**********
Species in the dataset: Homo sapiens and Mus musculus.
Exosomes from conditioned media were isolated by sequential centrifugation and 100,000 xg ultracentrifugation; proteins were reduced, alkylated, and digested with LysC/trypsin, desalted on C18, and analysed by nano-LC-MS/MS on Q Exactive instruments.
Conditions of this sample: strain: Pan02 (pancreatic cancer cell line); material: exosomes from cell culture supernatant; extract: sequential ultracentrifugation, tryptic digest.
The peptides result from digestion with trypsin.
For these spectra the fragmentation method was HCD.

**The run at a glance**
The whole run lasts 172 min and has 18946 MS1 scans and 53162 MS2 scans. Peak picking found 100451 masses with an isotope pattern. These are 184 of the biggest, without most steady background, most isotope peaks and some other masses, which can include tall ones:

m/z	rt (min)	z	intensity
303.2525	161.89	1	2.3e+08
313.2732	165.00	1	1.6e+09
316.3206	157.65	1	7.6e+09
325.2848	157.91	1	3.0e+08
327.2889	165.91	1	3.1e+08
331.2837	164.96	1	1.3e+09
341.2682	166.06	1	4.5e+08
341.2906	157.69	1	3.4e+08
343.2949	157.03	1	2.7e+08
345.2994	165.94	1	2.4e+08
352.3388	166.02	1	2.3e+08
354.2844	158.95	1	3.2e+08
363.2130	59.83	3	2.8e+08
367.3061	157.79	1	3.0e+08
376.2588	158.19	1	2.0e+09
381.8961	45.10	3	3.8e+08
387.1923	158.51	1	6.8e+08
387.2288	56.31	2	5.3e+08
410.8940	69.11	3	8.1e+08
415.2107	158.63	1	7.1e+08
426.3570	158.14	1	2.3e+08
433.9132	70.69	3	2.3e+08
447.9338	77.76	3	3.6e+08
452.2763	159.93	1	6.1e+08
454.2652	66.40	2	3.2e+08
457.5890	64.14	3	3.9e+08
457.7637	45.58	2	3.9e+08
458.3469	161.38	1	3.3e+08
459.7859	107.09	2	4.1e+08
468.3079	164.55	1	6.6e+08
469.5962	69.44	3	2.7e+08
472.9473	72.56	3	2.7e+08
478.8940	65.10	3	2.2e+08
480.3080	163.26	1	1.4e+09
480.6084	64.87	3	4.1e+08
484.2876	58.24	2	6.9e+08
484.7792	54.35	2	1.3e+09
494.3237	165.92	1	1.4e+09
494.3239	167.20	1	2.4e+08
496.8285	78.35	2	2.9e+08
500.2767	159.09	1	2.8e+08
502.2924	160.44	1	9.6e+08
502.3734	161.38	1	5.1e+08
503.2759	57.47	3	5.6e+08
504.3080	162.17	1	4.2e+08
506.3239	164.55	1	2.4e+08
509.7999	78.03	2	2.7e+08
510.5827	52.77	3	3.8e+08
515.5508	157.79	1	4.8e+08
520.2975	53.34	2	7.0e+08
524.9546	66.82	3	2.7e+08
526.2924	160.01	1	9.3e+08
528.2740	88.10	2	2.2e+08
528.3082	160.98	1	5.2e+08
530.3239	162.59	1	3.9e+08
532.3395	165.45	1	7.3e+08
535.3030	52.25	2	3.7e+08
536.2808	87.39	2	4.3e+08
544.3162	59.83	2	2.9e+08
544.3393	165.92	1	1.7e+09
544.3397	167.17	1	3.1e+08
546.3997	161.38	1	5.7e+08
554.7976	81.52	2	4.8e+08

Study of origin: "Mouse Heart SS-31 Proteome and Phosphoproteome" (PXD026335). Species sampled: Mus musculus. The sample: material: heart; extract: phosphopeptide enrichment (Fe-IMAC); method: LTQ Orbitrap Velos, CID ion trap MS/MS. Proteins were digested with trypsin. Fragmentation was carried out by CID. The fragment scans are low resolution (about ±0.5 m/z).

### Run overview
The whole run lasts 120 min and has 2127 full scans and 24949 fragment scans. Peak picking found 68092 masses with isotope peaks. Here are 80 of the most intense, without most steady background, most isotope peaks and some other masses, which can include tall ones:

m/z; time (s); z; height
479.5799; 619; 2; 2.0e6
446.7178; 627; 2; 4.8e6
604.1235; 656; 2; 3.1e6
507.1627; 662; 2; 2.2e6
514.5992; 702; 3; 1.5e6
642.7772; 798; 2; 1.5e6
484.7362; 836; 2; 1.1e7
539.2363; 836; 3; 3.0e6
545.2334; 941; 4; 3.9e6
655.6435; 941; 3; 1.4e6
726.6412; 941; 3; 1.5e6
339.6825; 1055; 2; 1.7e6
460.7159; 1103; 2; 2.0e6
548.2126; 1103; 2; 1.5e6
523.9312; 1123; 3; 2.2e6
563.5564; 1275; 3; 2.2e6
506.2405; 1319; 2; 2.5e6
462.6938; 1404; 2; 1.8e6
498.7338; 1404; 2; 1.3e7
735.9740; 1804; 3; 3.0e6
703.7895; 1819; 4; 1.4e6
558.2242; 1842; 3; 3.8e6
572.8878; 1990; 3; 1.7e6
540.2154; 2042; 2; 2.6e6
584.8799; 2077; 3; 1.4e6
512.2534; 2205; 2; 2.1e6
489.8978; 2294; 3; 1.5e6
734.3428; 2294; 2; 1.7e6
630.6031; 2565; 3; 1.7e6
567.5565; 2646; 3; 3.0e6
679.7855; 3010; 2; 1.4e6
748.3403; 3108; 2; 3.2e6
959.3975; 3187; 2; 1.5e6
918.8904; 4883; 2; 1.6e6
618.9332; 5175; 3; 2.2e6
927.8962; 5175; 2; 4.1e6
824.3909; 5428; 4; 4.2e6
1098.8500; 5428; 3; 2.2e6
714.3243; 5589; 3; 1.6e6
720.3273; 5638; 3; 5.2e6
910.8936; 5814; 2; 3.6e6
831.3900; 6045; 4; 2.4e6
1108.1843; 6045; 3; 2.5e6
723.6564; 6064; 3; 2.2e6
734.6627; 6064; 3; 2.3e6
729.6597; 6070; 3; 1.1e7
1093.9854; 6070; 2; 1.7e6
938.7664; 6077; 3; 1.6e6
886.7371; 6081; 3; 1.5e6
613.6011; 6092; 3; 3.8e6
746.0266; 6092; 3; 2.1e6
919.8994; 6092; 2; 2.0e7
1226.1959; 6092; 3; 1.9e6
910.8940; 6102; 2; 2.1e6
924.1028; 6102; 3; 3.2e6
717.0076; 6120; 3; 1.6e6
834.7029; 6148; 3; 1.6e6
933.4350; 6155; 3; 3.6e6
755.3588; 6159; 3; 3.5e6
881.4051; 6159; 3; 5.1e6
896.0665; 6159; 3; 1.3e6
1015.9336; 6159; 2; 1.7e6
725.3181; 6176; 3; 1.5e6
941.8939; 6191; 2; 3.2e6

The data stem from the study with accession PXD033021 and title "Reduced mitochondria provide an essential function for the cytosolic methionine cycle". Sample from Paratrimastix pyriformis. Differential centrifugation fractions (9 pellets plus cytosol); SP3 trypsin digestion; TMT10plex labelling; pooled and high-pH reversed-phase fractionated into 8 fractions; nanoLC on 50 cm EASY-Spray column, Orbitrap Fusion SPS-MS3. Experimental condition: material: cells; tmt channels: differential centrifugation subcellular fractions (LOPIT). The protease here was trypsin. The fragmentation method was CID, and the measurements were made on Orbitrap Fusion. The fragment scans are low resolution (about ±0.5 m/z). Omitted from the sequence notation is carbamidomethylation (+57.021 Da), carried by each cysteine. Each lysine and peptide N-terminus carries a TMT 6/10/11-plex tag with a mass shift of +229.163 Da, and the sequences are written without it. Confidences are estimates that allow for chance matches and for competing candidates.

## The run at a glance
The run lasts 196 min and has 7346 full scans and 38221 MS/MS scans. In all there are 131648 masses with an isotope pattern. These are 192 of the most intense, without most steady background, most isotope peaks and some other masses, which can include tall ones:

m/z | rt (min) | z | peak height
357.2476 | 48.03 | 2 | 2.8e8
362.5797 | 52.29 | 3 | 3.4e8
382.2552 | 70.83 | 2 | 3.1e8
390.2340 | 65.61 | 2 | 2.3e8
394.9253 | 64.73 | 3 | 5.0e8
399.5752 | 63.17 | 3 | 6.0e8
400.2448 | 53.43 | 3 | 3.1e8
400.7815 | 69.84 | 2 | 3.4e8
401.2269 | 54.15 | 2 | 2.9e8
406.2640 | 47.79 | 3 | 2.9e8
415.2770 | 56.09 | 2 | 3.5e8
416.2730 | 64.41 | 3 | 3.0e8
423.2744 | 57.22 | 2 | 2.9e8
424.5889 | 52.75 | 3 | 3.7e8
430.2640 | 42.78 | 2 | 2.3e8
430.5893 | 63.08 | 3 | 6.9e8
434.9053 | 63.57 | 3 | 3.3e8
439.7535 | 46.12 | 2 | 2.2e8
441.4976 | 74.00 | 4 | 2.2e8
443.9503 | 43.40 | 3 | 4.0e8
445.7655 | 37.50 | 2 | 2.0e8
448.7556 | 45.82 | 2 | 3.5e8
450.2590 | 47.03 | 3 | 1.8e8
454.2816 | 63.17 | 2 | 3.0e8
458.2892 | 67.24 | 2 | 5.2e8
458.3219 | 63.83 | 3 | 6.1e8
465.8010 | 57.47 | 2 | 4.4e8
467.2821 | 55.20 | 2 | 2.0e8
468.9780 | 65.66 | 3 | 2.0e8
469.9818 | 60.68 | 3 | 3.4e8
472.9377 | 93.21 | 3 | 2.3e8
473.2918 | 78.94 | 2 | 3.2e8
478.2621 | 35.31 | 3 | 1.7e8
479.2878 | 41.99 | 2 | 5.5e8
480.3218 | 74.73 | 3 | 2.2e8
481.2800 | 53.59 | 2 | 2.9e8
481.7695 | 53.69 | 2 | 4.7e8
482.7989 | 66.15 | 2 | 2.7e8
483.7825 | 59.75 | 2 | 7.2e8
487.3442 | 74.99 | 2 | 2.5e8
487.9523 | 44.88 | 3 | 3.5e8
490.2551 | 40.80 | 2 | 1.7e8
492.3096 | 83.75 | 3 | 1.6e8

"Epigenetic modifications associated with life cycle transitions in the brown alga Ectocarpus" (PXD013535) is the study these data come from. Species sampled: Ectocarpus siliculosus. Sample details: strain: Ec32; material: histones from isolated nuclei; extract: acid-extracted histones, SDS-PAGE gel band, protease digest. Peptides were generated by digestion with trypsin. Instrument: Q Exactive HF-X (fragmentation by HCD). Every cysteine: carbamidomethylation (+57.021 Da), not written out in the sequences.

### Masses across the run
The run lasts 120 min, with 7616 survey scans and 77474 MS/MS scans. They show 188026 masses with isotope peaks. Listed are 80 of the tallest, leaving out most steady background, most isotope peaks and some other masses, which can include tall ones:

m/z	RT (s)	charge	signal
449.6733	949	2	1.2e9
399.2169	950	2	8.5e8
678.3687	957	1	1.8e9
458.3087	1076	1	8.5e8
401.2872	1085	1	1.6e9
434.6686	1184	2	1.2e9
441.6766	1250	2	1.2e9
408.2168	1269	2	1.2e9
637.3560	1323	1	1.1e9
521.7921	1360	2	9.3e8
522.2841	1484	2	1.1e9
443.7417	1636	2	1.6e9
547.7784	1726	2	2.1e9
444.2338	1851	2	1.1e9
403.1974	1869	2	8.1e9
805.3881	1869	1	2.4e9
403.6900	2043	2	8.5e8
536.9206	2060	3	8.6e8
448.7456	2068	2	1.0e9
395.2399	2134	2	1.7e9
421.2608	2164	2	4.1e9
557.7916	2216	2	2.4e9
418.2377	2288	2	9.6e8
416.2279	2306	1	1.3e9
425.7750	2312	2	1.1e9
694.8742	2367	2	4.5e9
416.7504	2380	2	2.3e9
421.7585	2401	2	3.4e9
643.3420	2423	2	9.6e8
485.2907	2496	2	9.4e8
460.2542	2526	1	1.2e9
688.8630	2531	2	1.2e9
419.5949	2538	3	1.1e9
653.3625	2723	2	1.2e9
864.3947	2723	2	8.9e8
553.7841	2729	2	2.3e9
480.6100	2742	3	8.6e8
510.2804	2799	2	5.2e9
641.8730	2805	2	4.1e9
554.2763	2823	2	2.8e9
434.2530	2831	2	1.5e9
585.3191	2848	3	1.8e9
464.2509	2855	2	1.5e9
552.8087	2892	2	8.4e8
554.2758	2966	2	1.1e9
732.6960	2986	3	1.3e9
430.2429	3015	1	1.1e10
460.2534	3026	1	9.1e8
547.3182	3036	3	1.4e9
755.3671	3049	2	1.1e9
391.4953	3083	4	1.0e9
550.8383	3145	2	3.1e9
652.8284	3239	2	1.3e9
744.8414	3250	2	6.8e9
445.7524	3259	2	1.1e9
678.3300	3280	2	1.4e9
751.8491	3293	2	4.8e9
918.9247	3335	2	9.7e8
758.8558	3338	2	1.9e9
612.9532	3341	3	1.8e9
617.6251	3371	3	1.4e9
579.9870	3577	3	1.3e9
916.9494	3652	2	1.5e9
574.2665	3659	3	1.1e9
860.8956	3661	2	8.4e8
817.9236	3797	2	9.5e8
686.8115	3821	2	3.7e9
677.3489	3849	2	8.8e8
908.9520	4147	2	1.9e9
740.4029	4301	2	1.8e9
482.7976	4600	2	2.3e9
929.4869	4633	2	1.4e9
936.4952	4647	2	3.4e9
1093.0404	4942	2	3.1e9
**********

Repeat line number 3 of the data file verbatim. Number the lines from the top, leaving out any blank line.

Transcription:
Conditions of this sample: strain: Pan02 (pancreatic cancer cell line); material: exosomes from cell culture supernatant; extract: sequential ultracentrifugation, tryptic digest.